Peter Bragdon, resident of New Gloucester

NEW GLOUCESTER — The town’s Budget Committee said Tuesday night municipal spending could increase significantly for 2019-20.

During a budget hearing that drew about two dozen residents, the committee said the proposed municipal budget is $4.95 million, up by $552,093 — almost 12.6% — from current spending of $4.4 million.

Committee members said the proposed budget does not include school and county taxes. It remains unclear, therefore, how property taxes would be affected.

The Budget Committee said $500,000 from the town’s undesignated fund balance, which totals $3.9 million, would be used to help offset the budget increase.

Steve Libby, New Gloucester selectman

The large spending increase is partly due to the creation of a Public Safety Department budget, which combines the Fire and Rescue departments and adds changes to the compensation for firefighters and other rescue workers.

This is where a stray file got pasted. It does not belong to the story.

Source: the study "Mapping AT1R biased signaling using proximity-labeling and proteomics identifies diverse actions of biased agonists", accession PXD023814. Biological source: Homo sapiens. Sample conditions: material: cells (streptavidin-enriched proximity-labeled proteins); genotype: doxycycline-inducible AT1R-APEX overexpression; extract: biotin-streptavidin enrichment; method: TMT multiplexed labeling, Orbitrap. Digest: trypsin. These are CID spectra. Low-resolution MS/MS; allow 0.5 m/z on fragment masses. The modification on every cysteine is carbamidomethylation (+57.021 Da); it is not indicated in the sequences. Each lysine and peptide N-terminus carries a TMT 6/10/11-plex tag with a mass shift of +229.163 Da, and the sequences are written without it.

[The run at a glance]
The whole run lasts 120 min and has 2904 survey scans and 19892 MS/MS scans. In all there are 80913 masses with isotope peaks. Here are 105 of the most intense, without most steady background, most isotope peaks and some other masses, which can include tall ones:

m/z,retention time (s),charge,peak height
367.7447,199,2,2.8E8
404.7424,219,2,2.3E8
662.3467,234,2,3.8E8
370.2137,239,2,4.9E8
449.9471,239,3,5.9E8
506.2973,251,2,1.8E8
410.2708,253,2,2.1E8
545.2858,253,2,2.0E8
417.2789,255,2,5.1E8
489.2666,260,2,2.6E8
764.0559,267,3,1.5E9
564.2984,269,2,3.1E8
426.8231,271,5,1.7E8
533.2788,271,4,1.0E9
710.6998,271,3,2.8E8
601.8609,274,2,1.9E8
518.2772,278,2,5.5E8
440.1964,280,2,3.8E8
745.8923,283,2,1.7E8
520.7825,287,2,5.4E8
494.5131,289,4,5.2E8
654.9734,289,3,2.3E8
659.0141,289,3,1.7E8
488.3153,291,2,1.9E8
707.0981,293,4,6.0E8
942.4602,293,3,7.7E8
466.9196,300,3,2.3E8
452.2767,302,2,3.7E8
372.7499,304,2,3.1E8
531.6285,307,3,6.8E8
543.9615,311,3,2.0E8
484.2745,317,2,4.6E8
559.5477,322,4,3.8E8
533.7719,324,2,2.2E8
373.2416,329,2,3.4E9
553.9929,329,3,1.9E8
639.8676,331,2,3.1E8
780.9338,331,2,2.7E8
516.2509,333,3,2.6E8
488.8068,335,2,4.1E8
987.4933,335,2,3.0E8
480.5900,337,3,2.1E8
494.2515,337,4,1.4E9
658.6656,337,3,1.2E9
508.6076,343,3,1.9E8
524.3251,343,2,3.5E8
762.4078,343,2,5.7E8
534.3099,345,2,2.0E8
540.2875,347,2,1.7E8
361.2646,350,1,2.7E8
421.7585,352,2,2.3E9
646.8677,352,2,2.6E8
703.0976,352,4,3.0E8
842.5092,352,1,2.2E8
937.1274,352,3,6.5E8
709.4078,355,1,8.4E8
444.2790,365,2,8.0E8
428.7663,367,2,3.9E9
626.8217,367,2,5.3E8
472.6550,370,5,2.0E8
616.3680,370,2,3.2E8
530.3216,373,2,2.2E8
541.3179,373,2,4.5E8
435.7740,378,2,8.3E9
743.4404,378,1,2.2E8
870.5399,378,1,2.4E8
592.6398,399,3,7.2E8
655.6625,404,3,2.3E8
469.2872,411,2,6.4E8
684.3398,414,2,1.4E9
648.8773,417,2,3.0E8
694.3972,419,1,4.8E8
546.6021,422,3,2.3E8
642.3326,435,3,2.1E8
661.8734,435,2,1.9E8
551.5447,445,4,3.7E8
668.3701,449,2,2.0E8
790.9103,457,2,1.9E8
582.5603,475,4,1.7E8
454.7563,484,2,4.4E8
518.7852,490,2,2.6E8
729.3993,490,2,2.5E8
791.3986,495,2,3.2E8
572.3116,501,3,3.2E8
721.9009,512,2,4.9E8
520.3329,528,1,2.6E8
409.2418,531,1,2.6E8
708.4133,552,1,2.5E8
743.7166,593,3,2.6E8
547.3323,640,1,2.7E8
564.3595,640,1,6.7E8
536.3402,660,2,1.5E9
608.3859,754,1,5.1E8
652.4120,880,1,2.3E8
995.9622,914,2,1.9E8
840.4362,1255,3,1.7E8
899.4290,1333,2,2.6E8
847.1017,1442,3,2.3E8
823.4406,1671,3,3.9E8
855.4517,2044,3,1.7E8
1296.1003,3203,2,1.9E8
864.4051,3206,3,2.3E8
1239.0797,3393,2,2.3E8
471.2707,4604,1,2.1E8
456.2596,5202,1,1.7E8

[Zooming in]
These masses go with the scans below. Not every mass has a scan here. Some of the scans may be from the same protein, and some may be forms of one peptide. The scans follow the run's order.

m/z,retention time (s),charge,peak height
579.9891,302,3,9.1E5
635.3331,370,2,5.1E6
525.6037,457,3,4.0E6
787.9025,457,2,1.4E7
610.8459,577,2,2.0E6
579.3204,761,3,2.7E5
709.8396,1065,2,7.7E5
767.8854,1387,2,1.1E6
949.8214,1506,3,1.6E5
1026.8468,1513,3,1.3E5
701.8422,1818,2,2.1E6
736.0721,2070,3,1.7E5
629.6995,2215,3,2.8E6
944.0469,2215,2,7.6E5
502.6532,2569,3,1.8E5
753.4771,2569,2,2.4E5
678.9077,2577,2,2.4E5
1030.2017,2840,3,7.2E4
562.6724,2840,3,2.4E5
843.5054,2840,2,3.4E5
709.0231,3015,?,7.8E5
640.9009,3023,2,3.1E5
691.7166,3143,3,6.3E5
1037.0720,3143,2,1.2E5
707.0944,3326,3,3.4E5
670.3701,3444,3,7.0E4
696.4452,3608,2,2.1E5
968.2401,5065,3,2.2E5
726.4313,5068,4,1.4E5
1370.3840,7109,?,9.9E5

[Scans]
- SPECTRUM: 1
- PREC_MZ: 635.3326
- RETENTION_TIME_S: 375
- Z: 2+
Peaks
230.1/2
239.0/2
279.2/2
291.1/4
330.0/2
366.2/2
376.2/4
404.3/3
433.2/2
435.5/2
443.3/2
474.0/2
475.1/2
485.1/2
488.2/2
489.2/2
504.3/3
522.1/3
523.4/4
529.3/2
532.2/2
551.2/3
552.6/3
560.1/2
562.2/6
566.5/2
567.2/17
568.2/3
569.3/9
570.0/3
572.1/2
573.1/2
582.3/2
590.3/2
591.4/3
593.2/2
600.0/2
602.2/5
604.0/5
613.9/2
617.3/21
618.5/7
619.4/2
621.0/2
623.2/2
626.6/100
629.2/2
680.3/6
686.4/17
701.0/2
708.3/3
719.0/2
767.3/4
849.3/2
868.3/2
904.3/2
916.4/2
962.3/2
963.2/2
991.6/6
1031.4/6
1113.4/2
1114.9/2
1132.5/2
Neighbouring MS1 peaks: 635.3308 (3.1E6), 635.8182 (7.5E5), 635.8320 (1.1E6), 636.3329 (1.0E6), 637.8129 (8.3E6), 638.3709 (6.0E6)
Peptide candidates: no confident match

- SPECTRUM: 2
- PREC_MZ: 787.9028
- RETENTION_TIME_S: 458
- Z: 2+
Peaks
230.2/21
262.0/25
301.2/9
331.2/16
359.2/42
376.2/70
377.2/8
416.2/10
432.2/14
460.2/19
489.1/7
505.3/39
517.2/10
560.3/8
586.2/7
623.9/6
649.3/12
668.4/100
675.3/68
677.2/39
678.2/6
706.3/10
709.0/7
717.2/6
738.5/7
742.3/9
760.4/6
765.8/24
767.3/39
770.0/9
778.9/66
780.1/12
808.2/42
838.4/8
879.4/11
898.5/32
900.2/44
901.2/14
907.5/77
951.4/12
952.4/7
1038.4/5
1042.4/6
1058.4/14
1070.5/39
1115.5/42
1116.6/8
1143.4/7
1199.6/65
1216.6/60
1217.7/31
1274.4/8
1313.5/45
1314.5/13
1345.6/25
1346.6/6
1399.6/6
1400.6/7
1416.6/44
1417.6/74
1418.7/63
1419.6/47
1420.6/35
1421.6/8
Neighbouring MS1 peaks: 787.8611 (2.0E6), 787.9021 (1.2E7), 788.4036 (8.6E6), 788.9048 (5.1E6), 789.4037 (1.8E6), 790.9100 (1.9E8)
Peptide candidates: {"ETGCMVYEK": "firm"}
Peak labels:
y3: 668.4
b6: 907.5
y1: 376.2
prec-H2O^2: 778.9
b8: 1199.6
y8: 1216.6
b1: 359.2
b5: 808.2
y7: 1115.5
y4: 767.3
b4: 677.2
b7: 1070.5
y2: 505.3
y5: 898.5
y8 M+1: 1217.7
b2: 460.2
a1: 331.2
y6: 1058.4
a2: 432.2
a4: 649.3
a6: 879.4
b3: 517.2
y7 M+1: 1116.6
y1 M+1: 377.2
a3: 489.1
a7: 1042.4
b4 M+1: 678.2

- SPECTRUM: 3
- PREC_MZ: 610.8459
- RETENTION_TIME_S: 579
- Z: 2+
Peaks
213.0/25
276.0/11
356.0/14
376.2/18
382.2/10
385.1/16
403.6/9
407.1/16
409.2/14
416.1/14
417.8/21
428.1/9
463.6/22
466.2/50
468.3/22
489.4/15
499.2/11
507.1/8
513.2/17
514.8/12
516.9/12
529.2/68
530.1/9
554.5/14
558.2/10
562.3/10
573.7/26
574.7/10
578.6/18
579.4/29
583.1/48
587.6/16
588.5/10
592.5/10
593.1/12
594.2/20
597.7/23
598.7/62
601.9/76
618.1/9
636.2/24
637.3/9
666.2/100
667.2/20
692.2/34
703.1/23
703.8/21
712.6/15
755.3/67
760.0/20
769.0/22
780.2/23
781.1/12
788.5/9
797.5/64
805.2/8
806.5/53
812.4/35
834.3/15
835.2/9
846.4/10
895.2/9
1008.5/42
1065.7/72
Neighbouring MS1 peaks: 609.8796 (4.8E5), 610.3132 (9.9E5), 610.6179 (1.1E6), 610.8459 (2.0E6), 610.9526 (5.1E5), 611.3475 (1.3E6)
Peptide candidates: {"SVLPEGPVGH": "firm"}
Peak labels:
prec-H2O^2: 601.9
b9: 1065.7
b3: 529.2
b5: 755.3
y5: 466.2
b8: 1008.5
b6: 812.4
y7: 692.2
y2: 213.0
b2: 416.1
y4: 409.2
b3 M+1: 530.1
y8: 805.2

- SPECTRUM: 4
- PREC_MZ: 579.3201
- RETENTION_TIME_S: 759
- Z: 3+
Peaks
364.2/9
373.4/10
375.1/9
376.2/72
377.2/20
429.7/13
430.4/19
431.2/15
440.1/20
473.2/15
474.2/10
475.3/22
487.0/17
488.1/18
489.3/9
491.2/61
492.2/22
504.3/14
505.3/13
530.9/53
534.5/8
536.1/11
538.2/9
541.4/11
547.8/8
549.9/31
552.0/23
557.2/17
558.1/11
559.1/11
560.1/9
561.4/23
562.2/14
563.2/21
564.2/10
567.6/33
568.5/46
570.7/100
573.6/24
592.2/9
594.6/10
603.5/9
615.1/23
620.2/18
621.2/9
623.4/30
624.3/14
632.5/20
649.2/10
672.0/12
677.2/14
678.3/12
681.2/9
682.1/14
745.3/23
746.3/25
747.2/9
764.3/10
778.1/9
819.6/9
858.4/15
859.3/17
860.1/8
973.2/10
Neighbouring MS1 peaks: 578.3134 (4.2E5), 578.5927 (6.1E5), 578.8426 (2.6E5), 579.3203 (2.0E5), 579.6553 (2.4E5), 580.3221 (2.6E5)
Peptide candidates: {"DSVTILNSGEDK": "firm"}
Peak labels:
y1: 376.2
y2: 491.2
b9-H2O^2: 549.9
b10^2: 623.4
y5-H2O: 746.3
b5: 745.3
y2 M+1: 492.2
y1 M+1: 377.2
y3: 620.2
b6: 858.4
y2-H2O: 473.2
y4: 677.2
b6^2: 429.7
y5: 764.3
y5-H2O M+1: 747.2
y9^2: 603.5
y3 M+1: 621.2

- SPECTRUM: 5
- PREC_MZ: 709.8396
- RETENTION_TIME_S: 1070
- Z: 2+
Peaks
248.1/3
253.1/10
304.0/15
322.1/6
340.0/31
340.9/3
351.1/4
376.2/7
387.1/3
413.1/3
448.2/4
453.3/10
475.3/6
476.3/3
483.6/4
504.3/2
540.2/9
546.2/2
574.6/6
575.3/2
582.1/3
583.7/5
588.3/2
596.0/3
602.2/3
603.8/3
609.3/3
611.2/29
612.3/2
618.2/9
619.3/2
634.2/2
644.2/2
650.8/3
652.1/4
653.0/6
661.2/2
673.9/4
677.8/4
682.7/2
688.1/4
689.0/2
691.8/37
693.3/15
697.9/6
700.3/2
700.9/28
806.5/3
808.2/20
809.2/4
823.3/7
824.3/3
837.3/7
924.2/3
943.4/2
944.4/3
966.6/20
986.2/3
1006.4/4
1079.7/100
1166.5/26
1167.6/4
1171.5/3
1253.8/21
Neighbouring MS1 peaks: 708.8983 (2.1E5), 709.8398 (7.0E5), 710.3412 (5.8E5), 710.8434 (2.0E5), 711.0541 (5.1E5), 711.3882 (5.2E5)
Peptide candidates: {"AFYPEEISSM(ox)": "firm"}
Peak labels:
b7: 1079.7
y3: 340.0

The proposed Public Safety budget totals $643,112, an increase of $264,696 — almost 70% — from current spending. The proposal drew no public response Tuesday night.

“We are asking to increase funding to ensure the ambulance has a committed staff member and paramedic at the station 24/7,” Fire/Rescue Chief Toby Martin wrote in support of the spending hike. “The increased funding will help ensure response times at night are similar to response times during the day.”

The town is also looking to expand its Recreation Department, to include a full-time director. The proposed recreation budget totals $139,000, with about $97,600 to be covered by revenues from programs.

Resident Jim Fitch said he opposed the proposal to tap the undesignated fund balance, saying it is meant to provide a cushion for the town.

Jim Fitch, New Gloucester resident

“We don’t know what will hit us right between the eyes (in the future),” he said.

Resident Don Libby also argued against using the undesignated fund balance to reduce taxes.

Some residents asked that the Budget Committee clarify a proposed Senior Property Tax Assistance ordinance.

Officials said the ordinance would provide property tax assistance to those 70 or older whose annual household income is $40,000 or less and who have lived New Gloucester for at least 10 years.

A $50,000 allocation from the undesignated fund balance would be used for the program, and the town manager would be authorized to approve qualifying applicants.